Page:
• Scissors

Safety

  • Always wear safety goggles when handling chemicals in the lab.
  • Wash your hands thoroughly before leaving the lab.
  • Follow teacher instructions for clean-up of materials and disposal of any chemicals.
  • Exercise caution when using a heat source. Hot plates should be turned off and unplugged as soon as they are no longer needed.
  • An operational fire extinguisher should be in the classroom.

Procedure

  1. Design, tool, and cut out at least three copper pieces.
    1. Design: Think about what shape, animal, or decoration you want to make.
    2. Tool: Use a wood stick or hard edge (like the back of a pen) to make indentations in the copper foil for design purposes.
    3. Cut: Cut your designs into at least three pieces. Decide which pieces you want to remain copper-colored, which pieces you want to be silvery-grey colored (zinc plated), and which pieces you want to be golden-colored (zinc plated and heated into brass).
  2. Fill one 250 mL beaker 3/4 full of tap water and set it aside. This is your rinsing beaker.
  3. Dissolve approximately 30 grams of zinc sulfate in 100 mL of water in the other 250 mL beaker by heating it on a hot plate.
  4. Place the mossy zinc pieces in the beaker with the zinc sulfate solution, enough pieces to completely cover the beaker bottom.
  5. Using tweezers, place one to two copper pieces in the beaker with the zinc, making sure copper pieces touch the mossy zinc but are not touching or overlapping on each other.
  6. Bring solution to low boil for about 10-15 minutes. The copper pieces will slowly turn a silvery-gray color.
  7. Using tweezers, carefully remove the copper pieces from the solution and then rinse and cool them in the rinsing beaker of water. Then dry them with a paper towel.
  8. Repeat this process until all copper pieces that need to be plated are done.
  9. Place at least one silvery-gray copper plated piece directly on a hot plate heated to about 300°C. Watch as the heat mixes the zinc plating with the copper. This will appear as golden in color. Flip the piece over so that both sides look uniform.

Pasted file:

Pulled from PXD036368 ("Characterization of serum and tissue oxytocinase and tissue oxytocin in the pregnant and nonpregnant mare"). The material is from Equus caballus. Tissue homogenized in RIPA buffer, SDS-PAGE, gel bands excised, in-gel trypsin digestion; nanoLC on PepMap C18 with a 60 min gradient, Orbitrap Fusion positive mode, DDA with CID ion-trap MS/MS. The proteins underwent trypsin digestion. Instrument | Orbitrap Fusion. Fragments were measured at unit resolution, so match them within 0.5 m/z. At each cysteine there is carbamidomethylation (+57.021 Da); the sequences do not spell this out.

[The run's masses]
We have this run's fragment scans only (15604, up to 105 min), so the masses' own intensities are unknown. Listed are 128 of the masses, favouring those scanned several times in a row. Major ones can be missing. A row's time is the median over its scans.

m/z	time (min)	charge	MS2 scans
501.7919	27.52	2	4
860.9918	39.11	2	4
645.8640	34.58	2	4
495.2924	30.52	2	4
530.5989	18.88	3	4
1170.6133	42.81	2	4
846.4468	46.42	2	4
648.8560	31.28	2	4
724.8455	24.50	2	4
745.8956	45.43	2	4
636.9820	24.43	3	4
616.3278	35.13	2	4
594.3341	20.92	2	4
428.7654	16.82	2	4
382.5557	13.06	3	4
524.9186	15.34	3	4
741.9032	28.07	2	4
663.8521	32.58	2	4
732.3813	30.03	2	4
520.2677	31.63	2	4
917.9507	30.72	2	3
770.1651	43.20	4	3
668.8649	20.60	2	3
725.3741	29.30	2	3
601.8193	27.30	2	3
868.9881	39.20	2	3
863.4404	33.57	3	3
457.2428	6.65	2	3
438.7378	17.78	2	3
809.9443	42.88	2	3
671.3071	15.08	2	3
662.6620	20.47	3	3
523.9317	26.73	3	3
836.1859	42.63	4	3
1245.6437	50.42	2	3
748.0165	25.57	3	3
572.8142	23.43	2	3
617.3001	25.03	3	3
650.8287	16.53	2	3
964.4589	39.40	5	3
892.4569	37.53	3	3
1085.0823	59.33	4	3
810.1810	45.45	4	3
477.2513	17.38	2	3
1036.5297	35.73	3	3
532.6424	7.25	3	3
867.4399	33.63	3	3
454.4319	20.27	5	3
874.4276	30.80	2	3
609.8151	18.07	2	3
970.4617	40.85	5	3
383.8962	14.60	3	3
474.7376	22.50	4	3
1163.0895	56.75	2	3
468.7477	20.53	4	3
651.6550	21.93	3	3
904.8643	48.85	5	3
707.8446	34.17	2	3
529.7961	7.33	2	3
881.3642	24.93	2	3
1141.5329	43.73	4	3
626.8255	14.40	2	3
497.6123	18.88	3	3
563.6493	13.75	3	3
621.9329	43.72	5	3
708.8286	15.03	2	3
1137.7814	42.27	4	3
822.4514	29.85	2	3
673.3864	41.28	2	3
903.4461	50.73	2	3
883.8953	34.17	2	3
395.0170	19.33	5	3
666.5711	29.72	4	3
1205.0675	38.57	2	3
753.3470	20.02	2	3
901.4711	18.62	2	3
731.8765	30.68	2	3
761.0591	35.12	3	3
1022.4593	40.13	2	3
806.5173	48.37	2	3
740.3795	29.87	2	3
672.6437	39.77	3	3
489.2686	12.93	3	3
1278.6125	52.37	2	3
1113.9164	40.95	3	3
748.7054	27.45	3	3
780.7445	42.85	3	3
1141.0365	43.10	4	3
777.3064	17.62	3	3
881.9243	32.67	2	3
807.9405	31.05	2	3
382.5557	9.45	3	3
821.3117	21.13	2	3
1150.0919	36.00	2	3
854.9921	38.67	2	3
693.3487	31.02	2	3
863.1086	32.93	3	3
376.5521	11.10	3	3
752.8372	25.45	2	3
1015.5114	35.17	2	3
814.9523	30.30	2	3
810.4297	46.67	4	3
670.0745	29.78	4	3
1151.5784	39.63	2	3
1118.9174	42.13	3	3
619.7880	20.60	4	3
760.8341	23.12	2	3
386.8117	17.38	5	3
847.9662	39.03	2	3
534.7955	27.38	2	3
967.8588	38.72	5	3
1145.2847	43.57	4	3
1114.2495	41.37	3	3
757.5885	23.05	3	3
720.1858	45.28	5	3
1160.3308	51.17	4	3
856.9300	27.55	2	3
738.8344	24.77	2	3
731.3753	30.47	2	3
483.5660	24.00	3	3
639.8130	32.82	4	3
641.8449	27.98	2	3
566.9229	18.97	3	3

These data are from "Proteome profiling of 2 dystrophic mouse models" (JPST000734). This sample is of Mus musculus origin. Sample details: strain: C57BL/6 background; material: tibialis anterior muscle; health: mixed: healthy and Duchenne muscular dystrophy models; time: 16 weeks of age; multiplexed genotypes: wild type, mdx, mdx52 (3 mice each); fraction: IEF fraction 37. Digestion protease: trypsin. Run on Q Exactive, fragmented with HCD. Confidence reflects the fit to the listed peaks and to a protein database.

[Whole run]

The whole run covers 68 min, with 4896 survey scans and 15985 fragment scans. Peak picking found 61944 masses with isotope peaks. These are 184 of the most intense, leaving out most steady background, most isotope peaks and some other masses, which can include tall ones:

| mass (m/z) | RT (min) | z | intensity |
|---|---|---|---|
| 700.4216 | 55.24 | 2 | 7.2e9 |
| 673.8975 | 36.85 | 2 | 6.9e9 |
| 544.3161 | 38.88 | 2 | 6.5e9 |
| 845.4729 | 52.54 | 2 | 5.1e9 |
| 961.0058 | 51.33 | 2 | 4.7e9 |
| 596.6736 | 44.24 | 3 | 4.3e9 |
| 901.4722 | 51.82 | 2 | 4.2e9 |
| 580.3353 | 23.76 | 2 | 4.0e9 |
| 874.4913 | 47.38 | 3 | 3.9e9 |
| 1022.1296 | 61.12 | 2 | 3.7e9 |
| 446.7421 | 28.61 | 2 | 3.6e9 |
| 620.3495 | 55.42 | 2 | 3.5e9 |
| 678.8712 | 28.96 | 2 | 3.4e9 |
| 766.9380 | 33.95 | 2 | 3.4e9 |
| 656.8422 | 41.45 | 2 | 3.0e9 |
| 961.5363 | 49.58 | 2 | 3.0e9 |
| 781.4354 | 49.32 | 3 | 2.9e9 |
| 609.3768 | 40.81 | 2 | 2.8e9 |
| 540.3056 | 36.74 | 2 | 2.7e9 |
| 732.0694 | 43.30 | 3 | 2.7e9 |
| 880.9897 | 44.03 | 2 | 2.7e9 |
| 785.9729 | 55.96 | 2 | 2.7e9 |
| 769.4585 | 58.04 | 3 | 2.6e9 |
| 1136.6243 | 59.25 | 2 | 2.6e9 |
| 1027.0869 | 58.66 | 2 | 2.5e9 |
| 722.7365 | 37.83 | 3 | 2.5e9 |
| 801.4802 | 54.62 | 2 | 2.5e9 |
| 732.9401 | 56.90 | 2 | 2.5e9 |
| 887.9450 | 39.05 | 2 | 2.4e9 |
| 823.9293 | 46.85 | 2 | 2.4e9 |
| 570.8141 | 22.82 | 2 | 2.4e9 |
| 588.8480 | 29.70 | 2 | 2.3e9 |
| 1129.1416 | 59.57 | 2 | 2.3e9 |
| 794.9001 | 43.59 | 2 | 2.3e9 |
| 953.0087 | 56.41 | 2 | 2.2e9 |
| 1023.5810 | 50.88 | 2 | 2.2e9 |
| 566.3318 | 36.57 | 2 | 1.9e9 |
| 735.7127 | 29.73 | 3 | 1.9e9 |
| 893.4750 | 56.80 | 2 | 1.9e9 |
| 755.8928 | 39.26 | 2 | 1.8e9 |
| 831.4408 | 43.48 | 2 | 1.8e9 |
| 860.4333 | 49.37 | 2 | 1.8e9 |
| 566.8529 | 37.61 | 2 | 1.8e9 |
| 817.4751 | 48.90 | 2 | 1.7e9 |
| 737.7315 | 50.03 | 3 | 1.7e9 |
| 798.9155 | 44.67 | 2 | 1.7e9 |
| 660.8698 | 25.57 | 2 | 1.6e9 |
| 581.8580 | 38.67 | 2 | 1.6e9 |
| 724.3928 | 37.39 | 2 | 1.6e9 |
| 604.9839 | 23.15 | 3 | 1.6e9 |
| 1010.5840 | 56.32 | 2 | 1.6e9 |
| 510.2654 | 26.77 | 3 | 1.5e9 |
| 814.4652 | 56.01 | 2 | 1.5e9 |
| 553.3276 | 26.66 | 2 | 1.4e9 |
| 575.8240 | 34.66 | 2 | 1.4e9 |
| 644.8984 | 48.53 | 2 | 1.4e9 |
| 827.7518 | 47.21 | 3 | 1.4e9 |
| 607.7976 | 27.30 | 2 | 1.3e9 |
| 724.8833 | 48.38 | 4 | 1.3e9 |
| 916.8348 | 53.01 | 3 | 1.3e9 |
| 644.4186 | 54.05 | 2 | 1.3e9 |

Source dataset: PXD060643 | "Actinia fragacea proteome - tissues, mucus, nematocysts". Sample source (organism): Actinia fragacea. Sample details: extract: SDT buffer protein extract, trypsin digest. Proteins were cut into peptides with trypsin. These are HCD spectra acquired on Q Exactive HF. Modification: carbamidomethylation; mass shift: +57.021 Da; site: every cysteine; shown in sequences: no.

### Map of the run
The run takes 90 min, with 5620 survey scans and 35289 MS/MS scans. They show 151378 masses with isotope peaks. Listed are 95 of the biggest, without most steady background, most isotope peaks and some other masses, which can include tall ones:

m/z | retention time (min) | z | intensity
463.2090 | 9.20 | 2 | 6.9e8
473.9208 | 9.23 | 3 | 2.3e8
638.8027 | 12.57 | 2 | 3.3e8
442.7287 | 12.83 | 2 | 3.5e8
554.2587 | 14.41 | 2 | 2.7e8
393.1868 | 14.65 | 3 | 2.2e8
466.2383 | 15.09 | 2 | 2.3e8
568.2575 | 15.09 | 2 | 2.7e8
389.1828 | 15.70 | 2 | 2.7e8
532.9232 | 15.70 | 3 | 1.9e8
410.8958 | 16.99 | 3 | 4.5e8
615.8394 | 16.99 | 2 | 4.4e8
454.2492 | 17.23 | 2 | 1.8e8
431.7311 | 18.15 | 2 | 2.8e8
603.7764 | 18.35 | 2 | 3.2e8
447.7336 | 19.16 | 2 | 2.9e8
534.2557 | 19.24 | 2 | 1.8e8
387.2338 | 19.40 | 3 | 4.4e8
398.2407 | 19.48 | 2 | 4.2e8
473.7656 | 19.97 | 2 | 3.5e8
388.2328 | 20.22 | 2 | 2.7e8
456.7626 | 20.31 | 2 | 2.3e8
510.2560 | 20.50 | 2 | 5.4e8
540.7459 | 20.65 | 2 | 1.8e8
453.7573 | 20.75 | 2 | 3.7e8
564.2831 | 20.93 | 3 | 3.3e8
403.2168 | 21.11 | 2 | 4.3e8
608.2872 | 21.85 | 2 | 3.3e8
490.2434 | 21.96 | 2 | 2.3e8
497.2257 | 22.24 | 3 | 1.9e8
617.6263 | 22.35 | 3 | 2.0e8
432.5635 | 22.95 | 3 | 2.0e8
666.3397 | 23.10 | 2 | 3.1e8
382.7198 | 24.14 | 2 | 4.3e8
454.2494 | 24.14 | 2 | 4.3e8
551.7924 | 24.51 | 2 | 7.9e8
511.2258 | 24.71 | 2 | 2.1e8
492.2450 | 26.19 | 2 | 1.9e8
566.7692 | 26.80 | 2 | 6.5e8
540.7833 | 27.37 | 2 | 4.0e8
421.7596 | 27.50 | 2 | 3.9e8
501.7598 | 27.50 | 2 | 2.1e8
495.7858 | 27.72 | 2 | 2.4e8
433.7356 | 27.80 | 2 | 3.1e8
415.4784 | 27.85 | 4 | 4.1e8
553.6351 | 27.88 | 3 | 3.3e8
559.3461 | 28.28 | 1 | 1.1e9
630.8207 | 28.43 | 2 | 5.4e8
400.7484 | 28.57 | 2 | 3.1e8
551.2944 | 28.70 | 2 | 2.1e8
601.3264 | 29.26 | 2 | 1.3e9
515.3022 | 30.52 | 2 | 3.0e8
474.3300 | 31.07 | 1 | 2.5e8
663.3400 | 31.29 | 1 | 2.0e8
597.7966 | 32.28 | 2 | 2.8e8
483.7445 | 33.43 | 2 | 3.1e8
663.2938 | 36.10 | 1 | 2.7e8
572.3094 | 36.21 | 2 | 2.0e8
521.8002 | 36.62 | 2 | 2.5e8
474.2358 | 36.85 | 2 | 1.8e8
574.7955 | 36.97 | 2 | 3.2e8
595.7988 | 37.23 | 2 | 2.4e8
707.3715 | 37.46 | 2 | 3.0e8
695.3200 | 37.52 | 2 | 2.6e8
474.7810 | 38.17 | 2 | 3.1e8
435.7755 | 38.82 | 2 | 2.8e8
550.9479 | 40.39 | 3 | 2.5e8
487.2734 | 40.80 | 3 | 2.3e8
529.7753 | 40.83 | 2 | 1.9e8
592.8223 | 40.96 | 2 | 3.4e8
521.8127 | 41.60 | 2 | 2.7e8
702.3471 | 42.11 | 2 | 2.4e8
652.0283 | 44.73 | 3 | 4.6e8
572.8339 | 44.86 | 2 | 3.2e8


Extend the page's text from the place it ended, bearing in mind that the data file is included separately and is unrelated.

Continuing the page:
10. Once the copper piece is a golden color, use tweezers to take it off the hot plate and put it into the rinsing beaker for 1-2 minutes to cool. Then dry them off.
  11. Using epoxy self-drying gorilla glue, adhere the metal pieces into the desired design on the wood square. Set aside for drying purposes.

Post-Lab Questions

  1. Describe how you feel the metal plating process went. Explain whether you felt it was simple, challenging, or somewhere in-between.
  1. If you had the opportunity to redo this lab, would you have made any design changes to your design? How could you improve your technique or process? List at least two improvements.
  1. If you did this lab again, would you still choose to turn at least one of the copper pieces into brass or leave them as zinc-coated copper? Explain your thought process.

Conclusion

An overall summary of the lab and concepts covered in the lab should be included.  Sample questions to include in your conclusion: What did you do? What did you find? What do you think your results mean? Someone should be able to read your conclusion and essentially know what you did in the lab and why you did it.

Error Analysis

A minimum of three possible errors are needed. List the errors and how each one affected the outcome/results of your lab to the best of your knowledge. This is the ANALYSIS part of this section and, in grading, is the most important part. Do not include errors that are totally insignificant, as these will not be accepted.